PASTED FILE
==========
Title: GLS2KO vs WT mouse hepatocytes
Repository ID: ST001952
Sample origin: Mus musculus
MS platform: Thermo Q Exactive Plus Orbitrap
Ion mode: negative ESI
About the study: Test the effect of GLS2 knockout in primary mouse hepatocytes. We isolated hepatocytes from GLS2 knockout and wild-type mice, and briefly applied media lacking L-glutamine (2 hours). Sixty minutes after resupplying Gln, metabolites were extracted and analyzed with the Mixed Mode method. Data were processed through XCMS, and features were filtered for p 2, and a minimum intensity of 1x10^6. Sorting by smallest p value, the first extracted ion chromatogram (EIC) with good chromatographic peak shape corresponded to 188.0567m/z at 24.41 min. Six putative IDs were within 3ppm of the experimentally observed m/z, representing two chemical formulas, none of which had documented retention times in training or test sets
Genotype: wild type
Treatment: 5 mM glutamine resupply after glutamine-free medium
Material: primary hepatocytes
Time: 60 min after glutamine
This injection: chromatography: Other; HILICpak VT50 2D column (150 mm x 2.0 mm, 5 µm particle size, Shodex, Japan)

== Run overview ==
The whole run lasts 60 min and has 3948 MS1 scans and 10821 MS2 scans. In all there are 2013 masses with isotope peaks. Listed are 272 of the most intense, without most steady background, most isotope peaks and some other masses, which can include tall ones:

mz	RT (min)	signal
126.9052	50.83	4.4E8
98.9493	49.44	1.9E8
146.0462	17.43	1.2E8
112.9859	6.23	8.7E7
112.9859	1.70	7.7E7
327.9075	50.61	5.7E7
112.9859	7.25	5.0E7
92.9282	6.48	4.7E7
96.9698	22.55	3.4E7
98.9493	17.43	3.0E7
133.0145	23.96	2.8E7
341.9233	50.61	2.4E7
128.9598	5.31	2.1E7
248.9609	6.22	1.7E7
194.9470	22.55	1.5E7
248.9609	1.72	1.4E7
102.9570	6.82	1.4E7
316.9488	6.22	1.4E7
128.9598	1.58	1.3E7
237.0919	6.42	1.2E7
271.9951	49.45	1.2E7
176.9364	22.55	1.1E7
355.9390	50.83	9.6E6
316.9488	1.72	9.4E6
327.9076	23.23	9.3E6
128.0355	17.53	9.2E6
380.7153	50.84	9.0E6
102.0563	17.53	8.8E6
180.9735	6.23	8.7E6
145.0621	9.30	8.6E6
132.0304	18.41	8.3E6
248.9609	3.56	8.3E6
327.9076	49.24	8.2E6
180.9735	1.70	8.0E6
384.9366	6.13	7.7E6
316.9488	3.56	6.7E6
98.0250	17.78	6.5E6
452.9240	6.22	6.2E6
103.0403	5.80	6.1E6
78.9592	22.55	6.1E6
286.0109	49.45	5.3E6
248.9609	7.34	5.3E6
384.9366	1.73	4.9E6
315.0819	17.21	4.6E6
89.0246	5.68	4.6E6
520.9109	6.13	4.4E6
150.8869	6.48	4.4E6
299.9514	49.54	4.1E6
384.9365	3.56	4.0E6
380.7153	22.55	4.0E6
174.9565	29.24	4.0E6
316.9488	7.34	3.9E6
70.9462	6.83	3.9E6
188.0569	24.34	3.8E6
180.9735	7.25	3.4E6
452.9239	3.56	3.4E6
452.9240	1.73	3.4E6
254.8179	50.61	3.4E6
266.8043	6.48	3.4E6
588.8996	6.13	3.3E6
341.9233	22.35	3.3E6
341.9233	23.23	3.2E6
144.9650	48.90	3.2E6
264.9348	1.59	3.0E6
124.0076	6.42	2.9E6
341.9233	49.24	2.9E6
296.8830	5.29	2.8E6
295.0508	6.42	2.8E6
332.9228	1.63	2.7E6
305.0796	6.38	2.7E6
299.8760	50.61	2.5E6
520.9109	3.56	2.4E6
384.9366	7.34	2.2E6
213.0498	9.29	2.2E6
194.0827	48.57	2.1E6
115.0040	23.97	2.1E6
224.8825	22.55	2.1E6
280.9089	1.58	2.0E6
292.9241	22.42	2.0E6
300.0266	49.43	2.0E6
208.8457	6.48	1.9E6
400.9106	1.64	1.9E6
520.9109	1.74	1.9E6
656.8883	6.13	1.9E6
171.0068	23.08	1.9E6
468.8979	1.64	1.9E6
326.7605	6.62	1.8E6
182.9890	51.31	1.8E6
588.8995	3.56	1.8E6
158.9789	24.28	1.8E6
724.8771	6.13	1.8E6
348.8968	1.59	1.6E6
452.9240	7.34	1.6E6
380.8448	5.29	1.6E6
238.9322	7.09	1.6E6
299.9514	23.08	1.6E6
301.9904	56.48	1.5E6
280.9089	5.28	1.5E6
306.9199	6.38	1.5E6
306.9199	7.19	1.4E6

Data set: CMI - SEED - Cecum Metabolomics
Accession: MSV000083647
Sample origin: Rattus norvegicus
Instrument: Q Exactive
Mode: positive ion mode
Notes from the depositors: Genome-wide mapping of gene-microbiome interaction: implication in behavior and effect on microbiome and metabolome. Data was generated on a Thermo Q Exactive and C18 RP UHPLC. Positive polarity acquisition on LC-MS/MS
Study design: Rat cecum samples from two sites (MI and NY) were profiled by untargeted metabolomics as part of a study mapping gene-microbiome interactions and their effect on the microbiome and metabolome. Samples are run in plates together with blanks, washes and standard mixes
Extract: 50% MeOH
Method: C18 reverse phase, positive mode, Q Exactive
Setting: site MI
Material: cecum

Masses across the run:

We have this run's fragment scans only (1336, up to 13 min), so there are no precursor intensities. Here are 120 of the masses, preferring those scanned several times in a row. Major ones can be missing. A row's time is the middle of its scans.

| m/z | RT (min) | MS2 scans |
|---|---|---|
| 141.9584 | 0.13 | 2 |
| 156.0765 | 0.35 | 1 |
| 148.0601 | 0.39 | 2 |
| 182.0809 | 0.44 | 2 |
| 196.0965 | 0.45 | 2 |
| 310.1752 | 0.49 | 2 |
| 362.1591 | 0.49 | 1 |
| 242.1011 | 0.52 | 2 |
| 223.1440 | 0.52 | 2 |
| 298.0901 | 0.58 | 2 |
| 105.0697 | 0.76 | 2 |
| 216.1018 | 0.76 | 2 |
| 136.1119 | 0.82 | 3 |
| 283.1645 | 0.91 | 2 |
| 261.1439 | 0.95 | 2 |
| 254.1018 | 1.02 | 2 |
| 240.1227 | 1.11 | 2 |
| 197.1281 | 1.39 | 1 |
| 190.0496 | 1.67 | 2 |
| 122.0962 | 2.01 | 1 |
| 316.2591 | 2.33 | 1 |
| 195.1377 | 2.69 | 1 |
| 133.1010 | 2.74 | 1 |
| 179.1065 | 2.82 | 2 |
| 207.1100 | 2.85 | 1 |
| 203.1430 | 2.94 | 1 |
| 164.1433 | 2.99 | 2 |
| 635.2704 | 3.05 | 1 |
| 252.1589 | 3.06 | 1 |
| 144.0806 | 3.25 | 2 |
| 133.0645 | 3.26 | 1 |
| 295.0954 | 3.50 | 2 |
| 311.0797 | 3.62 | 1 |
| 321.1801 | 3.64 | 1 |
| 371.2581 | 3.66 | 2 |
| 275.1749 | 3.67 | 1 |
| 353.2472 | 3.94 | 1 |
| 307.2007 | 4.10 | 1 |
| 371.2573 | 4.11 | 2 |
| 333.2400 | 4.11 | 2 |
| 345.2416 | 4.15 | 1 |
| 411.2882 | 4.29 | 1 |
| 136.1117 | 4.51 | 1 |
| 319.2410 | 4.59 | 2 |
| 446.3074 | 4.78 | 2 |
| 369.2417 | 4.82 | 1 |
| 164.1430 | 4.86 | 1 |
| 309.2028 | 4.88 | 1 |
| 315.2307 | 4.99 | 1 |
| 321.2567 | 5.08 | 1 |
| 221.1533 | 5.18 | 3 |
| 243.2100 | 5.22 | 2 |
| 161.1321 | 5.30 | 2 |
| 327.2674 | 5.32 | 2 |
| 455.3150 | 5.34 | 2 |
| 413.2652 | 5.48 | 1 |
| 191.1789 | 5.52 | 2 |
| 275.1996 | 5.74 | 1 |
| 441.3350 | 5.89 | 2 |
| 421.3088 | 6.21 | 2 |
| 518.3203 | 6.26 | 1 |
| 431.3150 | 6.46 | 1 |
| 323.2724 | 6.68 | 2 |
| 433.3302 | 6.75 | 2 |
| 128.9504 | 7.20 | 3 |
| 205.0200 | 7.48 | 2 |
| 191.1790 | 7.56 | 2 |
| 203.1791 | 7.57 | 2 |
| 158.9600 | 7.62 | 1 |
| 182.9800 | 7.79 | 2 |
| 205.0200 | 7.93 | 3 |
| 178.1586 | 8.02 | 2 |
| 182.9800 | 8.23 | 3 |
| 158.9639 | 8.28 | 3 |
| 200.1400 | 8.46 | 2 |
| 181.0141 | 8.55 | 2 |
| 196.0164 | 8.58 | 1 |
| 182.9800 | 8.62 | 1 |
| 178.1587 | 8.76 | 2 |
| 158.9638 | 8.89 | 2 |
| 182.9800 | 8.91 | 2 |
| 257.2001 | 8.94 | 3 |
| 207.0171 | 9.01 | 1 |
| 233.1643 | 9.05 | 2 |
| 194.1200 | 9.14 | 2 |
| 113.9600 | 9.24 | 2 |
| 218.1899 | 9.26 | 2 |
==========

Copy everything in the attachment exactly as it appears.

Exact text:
Title: GLS2KO vs WT mouse hepatocytes
Repository ID: ST001952
Sample origin: Mus musculus
MS platform: Thermo Q Exactive Plus Orbitrap
Ion mode: negative ESI
About the study: Test the effect of GLS2 knockout in primary mouse hepatocytes. We isolated hepatocytes from GLS2 knockout and wild-type mice, and briefly applied media lacking L-glutamine (2 hours). Sixty minutes after resupplying Gln, metabolites were extracted and analyzed with the Mixed Mode method. Data were processed through XCMS, and features were filtered for p 2, and a minimum intensity of 1x10^6. Sorting by smallest p value, the first extracted ion chromatogram (EIC) with good chromatographic peak shape corresponded to 188.0567m/z at 24.41 min. Six putative IDs were within 3ppm of the experimentally observed m/z, representing two chemical formulas, none of which had documented retention times in training or test sets
Genotype: wild type
Treatment: 5 mM glutamine resupply after glutamine-free medium
Material: primary hepatocytes
Time: 60 min after glutamine
This injection: chromatography: Other; HILICpak VT50 2D column (150 mm x 2.0 mm, 5 µm particle size, Shodex, Japan)

== Run overview ==
The whole run lasts 60 min and has 3948 MS1 scans and 10821 MS2 scans. In all there are 2013 masses with isotope peaks. Listed are 272 of the most intense, without most steady background, most isotope peaks and some other masses, which can include tall ones:

mz	RT (min)	signal
126.9052	50.83	4.4E8
98.9493	49.44	1.9E8
146.0462	17.43	1.2E8
112.9859	6.23	8.7E7
112.9859	1.70	7.7E7
327.9075	50.61	5.7E7
112.9859	7.25	5.0E7
92.9282	6.48	4.7E7
96.9698	22.55	3.4E7
98.9493	17.43	3.0E7
133.0145	23.96	2.8E7
341.9233	50.61	2.4E7
128.9598	5.31	2.1E7
248.9609	6.22	1.7E7
194.9470	22.55	1.5E7
248.9609	1.72	1.4E7
102.9570	6.82	1.4E7
316.9488	6.22	1.4E7
128.9598	1.58	1.3E7
237.0919	6.42	1.2E7
271.9951	49.45	1.2E7
176.9364	22.55	1.1E7
355.9390	50.83	9.6E6
316.9488	1.72	9.4E6
327.9076	23.23	9.3E6
128.0355	17.53	9.2E6
380.7153	50.84	9.0E6
102.0563	17.53	8.8E6
180.9735	6.23	8.7E6
145.0621	9.30	8.6E6
132.0304	18.41	8.3E6
248.9609	3.56	8.3E6
327.9076	49.24	8.2E6
180.9735	1.70	8.0E6
384.9366	6.13	7.7E6
316.9488	3.56	6.7E6
98.0250	17.78	6.5E6
452.9240	6.22	6.2E6
103.0403	5.80	6.1E6
78.9592	22.55	6.1E6
286.0109	49.45	5.3E6
248.9609	7.34	5.3E6
384.9366	1.73	4.9E6
315.0819	17.21	4.6E6
89.0246	5.68	4.6E6
520.9109	6.13	4.4E6
150.8869	6.48	4.4E6
299.9514	49.54	4.1E6
384.9365	3.56	4.0E6
380.7153	22.55	4.0E6
174.9565	29.24	4.0E6
316.9488	7.34	3.9E6
70.9462	6.83	3.9E6
188.0569	24.34	3.8E6
180.9735	7.25	3.4E6
452.9239	3.56	3.4E6
452.9240	1.73	3.4E6
254.8179	50.61	3.4E6
266.8043	6.48	3.4E6
588.8996	6.13	3.3E6
341.9233	22.35	3.3E6
341.9233	23.23	3.2E6
144.9650	48.90	3.2E6
264.9348	1.59	3.0E6
124.0076	6.42	2.9E6
341.9233	49.24	2.9E6
296.8830	5.29	2.8E6
295.0508	6.42	2.8E6
332.9228	1.63	2.7E6
305.0796	6.38	2.7E6
299.8760	50.61	2.5E6
520.9109	3.56	2.4E6
384.9366	7.34	2.2E6
213.0498	9.29	2.2E6
194.0827	48.57	2.1E6
115.0040	23.97	2.1E6
224.8825	22.55	2.1E6
280.9089	1.58	2.0E6
292.9241	22.42	2.0E6
300.0266	49.43	2.0E6
208.8457	6.48	1.9E6
400.9106	1.64	1.9E6
520.9109	1.74	1.9E6
656.8883	6.13	1.9E6
171.0068	23.08	1.9E6
468.8979	1.64	1.9E6
326.7605	6.62	1.8E6
182.9890	51.31	1.8E6
588.8995	3.56	1.8E6
158.9789	24.28	1.8E6
724.8771	6.13	1.8E6
348.8968	1.59	1.6E6
452.9240	7.34	1.6E6
380.8448	5.29	1.6E6
238.9322	7.09	1.6E6
299.9514	23.08	1.6E6
301.9904	56.48	1.5E6
280.9089	5.28	1.5E6
306.9199	6.38	1.5E6
306.9199	7.19	1.4E6

Data set: CMI - SEED - Cecum Metabolomics
Accession: MSV000083647
Sample origin: Rattus norvegicus
Instrument: Q Exactive
Mode: positive ion mode
Notes from the depositors: Genome-wide mapping of gene-microbiome interaction: implication in behavior and effect on microbiome and metabolome. Data was generated on a Thermo Q Exactive and C18 RP UHPLC. Positive polarity acquisition on LC-MS/MS
Study design: Rat cecum samples from two sites (MI and NY) were profiled by untargeted metabolomics as part of a study mapping gene-microbiome interactions and their effect on the microbiome and metabolome. Samples are run in plates together with blanks, washes and standard mixes
Extract: 50% MeOH
Method: C18 reverse phase, positive mode, Q Exactive
Setting: site MI
Material: cecum

Masses across the run:

We have this run's fragment scans only (1336, up to 13 min), so there are no precursor intensities. Here are 120 of the masses, preferring those scanned several times in a row. Major ones can be missing. A row's time is the middle of its scans.

| m/z | RT (min) | MS2 scans |
|---|---|---|
| 141.9584 | 0.13 | 2 |
| 156.0765 | 0.35 | 1 |
| 148.0601 | 0.39 | 2 |
| 182.0809 | 0.44 | 2 |
| 196.0965 | 0.45 | 2 |
| 310.1752 | 0.49 | 2 |
| 362.1591 | 0.49 | 1 |
| 242.1011 | 0.52 | 2 |
| 223.1440 | 0.52 | 2 |
| 298.0901 | 0.58 | 2 |
| 105.0697 | 0.76 | 2 |
| 216.1018 | 0.76 | 2 |
| 136.1119 | 0.82 | 3 |
| 283.1645 | 0.91 | 2 |
| 261.1439 | 0.95 | 2 |
| 254.1018 | 1.02 | 2 |
| 240.1227 | 1.11 | 2 |
| 197.1281 | 1.39 | 1 |
| 190.0496 | 1.67 | 2 |
| 122.0962 | 2.01 | 1 |
| 316.2591 | 2.33 | 1 |
| 195.1377 | 2.69 | 1 |
| 133.1010 | 2.74 | 1 |
| 179.1065 | 2.82 | 2 |
| 207.1100 | 2.85 | 1 |
| 203.1430 | 2.94 | 1 |
| 164.1433 | 2.99 | 2 |
| 635.2704 | 3.05 | 1 |
| 252.1589 | 3.06 | 1 |
| 144.0806 | 3.25 | 2 |
| 133.0645 | 3.26 | 1 |
| 295.0954 | 3.50 | 2 |
| 311.0797 | 3.62 | 1 |
| 321.1801 | 3.64 | 1 |
| 371.2581 | 3.66 | 2 |
| 275.1749 | 3.67 | 1 |
| 353.2472 | 3.94 | 1 |
| 307.2007 | 4.10 | 1 |
| 371.2573 | 4.11 | 2 |
| 333.2400 | 4.11 | 2 |
| 345.2416 | 4.15 | 1 |
| 411.2882 | 4.29 | 1 |
| 136.1117 | 4.51 | 1 |
| 319.2410 | 4.59 | 2 |
| 446.3074 | 4.78 | 2 |
| 369.2417 | 4.82 | 1 |
| 164.1430 | 4.86 | 1 |
| 309.2028 | 4.88 | 1 |
| 315.2307 | 4.99 | 1 |
| 321.2567 | 5.08 | 1 |
| 221.1533 | 5.18 | 3 |
| 243.2100 | 5.22 | 2 |
| 161.1321 | 5.30 | 2 |
| 327.2674 | 5.32 | 2 |
| 455.3150 | 5.34 | 2 |
| 413.2652 | 5.48 | 1 |
| 191.1789 | 5.52 | 2 |
| 275.1996 | 5.74 | 1 |
| 441.3350 | 5.89 | 2 |
| 421.3088 | 6.21 | 2 |
| 518.3203 | 6.26 | 1 |
| 431.3150 | 6.46 | 1 |
| 323.2724 | 6.68 | 2 |
| 433.3302 | 6.75 | 2 |
| 128.9504 | 7.20 | 3 |
| 205.0200 | 7.48 | 2 |
| 191.1790 | 7.56 | 2 |
| 203.1791 | 7.57 | 2 |
| 158.9600 | 7.62 | 1 |
| 182.9800 | 7.79 | 2 |
| 205.0200 | 7.93 | 3 |
| 178.1586 | 8.02 | 2 |
| 182.9800 | 8.23 | 3 |
| 158.9639 | 8.28 | 3 |
| 200.1400 | 8.46 | 2 |
| 181.0141 | 8.55 | 2 |
| 196.0164 | 8.58 | 1 |
| 182.9800 | 8.62 | 1 |
| 178.1587 | 8.76 | 2 |
| 158.9638 | 8.89 | 2 |
| 182.9800 | 8.91 | 2 |
| 257.2001 | 8.94 | 3 |
| 207.0171 | 9.01 | 1 |
| 233.1643 | 9.05 | 2 |
| 194.1200 | 9.14 | 2 |
| 113.9600 | 9.24 | 2 |
| 218.1899 | 9.26 | 2 |